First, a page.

Charlotte Elliott's conversion



The story of Charlotte Elliott's conversion was related by Ira Sankey as follows:

At a gathering in the West End of London, the Rev. Caesar Malan found himself seated by a young lady. In the course of conversation, he asked her if she were a Christian. She turned upon him, and somewhat sharply replied, That's a subject I don't care to have discussed here this evening. "Well," answered Mr. Malan, with inimitable sweetness of manner, "I will not persist in speaking of it, but I shall pray that you may give your heart to Christ and become a useful worker for Him."

A fortnight afterwards, they met again and this time the young lady approached the minister with marked courtesy and said: "The question you asked me the other evening has abided with me ever since and caused me very great trouble. I have been trying in vain in all directions to find the Saviour, and I come now to ask you to help me to find Him. I am sorry for the way in which I previously spoke to you, and now come for help." Mr. Malan answered her, "Come to Him just as you are." " But, will He receive me just as I am, and now?" "Oh, yes," said Mr. Malan, "gladly will He do so."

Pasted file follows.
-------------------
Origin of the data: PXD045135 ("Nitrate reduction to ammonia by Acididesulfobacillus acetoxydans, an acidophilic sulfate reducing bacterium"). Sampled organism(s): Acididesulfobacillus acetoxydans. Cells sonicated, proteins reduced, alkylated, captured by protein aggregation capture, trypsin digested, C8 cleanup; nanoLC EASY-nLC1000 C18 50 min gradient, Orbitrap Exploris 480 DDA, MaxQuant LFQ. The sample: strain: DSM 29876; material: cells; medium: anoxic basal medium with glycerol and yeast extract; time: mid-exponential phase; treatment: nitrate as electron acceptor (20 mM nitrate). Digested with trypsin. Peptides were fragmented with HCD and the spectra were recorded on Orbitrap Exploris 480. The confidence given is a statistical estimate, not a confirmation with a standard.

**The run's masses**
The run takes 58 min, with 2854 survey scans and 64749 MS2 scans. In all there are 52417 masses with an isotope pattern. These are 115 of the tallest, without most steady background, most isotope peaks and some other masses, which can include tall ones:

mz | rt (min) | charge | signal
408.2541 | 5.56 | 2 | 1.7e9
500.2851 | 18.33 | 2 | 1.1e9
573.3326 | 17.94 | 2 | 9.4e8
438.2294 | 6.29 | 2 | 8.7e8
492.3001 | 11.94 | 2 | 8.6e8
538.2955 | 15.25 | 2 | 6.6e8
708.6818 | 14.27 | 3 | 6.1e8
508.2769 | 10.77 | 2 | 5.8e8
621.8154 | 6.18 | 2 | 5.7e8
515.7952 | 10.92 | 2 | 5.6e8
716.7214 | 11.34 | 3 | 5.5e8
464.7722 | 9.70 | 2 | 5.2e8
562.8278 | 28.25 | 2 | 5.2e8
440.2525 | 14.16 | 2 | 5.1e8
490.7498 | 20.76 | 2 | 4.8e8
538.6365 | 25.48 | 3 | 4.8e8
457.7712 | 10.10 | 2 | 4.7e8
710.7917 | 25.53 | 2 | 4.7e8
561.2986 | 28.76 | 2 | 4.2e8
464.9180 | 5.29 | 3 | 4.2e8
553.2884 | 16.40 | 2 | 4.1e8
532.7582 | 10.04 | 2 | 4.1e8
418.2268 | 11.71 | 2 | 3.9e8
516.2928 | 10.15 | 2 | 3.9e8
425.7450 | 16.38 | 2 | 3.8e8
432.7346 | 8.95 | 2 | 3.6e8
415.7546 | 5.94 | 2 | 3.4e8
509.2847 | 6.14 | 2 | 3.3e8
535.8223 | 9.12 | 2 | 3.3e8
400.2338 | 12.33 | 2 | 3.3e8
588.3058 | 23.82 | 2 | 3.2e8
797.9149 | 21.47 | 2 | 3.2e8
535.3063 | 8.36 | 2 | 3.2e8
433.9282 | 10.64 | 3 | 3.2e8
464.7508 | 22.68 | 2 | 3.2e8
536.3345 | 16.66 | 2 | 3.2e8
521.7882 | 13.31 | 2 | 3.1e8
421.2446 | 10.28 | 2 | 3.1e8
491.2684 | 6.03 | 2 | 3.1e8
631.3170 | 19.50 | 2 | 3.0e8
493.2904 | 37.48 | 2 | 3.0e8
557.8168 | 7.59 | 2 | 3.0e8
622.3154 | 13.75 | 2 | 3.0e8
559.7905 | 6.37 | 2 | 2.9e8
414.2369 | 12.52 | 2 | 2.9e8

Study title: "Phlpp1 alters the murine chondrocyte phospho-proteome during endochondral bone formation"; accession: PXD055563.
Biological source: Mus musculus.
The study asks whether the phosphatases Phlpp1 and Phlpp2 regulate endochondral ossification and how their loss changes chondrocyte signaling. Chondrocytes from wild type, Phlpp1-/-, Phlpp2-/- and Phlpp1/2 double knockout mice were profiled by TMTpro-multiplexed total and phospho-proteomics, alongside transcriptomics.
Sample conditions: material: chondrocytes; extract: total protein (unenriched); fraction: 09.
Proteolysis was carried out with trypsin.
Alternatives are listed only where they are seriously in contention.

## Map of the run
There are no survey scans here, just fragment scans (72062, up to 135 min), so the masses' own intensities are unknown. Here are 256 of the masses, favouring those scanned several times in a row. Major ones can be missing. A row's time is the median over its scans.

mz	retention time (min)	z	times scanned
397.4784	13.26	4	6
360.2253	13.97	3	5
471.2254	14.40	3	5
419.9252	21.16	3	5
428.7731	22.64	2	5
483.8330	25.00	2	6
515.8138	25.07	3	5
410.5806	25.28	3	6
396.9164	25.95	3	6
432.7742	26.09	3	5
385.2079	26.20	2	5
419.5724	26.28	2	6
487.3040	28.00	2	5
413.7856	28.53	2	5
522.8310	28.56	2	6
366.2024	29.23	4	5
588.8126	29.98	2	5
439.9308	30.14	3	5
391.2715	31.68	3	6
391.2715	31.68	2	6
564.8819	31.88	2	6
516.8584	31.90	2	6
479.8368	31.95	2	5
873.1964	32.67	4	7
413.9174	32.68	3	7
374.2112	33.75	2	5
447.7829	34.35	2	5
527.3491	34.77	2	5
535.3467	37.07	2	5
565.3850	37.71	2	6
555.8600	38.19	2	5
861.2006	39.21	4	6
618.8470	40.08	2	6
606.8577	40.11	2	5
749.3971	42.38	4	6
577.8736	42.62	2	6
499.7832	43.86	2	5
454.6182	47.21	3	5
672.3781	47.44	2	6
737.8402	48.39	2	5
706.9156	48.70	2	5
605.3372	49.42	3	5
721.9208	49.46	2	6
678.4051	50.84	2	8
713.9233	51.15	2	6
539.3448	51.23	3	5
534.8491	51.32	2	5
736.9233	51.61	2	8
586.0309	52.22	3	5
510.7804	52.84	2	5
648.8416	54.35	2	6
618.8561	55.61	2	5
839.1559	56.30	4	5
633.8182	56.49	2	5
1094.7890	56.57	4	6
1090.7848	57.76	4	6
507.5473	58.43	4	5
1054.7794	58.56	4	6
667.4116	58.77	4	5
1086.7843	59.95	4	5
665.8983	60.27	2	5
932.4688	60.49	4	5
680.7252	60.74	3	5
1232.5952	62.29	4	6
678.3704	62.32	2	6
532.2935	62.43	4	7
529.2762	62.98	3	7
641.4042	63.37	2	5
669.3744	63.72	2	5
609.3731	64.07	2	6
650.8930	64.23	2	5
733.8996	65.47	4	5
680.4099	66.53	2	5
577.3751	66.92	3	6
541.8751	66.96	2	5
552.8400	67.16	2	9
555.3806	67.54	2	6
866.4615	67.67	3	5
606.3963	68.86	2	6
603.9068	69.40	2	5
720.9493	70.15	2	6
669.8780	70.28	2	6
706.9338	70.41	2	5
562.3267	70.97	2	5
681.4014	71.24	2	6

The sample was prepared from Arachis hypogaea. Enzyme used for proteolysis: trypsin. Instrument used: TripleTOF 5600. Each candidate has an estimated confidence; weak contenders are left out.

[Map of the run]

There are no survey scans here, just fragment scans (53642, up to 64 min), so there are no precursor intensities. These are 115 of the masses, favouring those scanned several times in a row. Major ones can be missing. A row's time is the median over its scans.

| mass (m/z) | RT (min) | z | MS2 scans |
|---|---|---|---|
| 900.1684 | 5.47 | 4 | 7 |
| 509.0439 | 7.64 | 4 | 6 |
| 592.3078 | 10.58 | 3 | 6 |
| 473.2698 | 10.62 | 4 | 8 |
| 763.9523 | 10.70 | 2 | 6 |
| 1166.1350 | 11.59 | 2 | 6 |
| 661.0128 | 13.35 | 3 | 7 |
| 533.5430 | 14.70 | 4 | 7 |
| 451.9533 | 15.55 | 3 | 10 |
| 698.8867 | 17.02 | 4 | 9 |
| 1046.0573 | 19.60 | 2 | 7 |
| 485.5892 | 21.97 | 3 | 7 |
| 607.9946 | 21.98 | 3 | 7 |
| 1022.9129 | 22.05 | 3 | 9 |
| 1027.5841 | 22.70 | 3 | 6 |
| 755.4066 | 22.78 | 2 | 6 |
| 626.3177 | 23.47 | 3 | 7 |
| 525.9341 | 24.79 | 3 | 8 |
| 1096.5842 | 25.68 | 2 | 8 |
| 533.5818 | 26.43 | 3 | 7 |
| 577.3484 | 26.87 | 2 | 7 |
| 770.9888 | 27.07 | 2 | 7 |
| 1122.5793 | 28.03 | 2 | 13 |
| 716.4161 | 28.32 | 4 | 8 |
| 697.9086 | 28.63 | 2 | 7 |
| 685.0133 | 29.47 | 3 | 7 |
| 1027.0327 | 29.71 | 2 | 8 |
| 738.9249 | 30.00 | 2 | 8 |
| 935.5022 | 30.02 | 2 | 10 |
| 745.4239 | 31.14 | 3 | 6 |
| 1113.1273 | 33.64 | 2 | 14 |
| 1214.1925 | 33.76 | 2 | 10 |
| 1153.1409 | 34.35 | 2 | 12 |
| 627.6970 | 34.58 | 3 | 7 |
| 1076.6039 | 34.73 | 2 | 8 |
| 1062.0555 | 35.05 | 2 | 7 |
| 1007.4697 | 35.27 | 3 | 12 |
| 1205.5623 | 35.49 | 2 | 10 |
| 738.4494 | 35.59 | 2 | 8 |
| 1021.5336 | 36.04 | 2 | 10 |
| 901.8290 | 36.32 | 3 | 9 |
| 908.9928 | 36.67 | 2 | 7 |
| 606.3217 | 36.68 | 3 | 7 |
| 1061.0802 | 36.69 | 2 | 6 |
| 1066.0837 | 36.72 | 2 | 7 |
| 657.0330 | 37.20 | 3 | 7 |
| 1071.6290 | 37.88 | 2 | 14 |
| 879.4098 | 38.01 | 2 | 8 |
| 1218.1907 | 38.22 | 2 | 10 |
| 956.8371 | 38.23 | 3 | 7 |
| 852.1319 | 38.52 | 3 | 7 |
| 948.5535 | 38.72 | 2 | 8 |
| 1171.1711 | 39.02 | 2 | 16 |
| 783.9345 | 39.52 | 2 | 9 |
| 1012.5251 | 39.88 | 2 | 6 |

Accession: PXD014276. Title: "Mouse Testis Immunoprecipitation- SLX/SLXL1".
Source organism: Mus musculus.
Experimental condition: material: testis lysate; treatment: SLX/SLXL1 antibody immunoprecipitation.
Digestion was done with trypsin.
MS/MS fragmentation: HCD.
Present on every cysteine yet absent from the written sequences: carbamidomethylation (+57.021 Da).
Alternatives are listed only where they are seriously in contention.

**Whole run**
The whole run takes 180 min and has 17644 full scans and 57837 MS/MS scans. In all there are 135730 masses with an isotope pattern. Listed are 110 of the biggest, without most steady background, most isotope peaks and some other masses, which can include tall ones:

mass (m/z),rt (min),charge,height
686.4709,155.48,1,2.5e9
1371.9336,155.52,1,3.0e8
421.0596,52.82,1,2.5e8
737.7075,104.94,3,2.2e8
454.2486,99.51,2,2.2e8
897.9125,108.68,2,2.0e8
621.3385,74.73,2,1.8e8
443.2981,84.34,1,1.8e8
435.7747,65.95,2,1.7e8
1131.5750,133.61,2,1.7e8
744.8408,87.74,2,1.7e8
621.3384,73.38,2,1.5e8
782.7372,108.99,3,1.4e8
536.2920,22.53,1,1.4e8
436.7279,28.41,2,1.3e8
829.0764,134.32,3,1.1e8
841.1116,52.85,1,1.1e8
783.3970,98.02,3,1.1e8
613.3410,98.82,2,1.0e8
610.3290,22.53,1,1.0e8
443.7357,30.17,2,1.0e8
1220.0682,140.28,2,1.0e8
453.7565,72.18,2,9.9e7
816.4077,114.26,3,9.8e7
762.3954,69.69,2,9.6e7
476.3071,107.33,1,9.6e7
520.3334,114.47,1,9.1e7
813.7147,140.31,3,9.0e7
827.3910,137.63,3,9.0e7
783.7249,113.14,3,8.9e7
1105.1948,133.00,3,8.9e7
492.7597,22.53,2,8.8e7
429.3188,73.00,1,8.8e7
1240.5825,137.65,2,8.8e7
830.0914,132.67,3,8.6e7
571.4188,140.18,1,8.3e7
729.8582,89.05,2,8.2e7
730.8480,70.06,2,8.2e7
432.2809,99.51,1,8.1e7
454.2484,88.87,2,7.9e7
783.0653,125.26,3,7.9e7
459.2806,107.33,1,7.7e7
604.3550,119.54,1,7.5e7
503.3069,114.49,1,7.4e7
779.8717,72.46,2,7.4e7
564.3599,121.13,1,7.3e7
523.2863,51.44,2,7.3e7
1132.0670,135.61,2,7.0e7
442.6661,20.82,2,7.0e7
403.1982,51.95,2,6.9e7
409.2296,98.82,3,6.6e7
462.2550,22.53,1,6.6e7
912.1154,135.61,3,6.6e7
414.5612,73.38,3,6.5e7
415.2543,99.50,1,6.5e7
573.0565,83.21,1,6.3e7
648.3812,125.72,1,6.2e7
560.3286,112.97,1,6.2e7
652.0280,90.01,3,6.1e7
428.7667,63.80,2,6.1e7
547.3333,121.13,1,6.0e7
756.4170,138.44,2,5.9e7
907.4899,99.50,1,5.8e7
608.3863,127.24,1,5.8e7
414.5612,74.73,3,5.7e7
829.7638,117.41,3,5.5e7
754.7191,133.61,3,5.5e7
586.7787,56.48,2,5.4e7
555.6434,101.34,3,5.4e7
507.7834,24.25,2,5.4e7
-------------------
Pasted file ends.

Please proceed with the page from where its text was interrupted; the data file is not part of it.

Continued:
They then knelt together and prayed, and she soon experienced the holy joy of a full forgiveness through the blood of Christ. The young lady's name was Charlotte Elliott. To her, the whole Church is indebted for the moving hymn commencing


Just as I am, without one plea,

But that Thy blood was shed for me,

And that Thou bid'st me come to Thee,

Oh, Lamb of God I come!


-- Dictionary Of Illustrations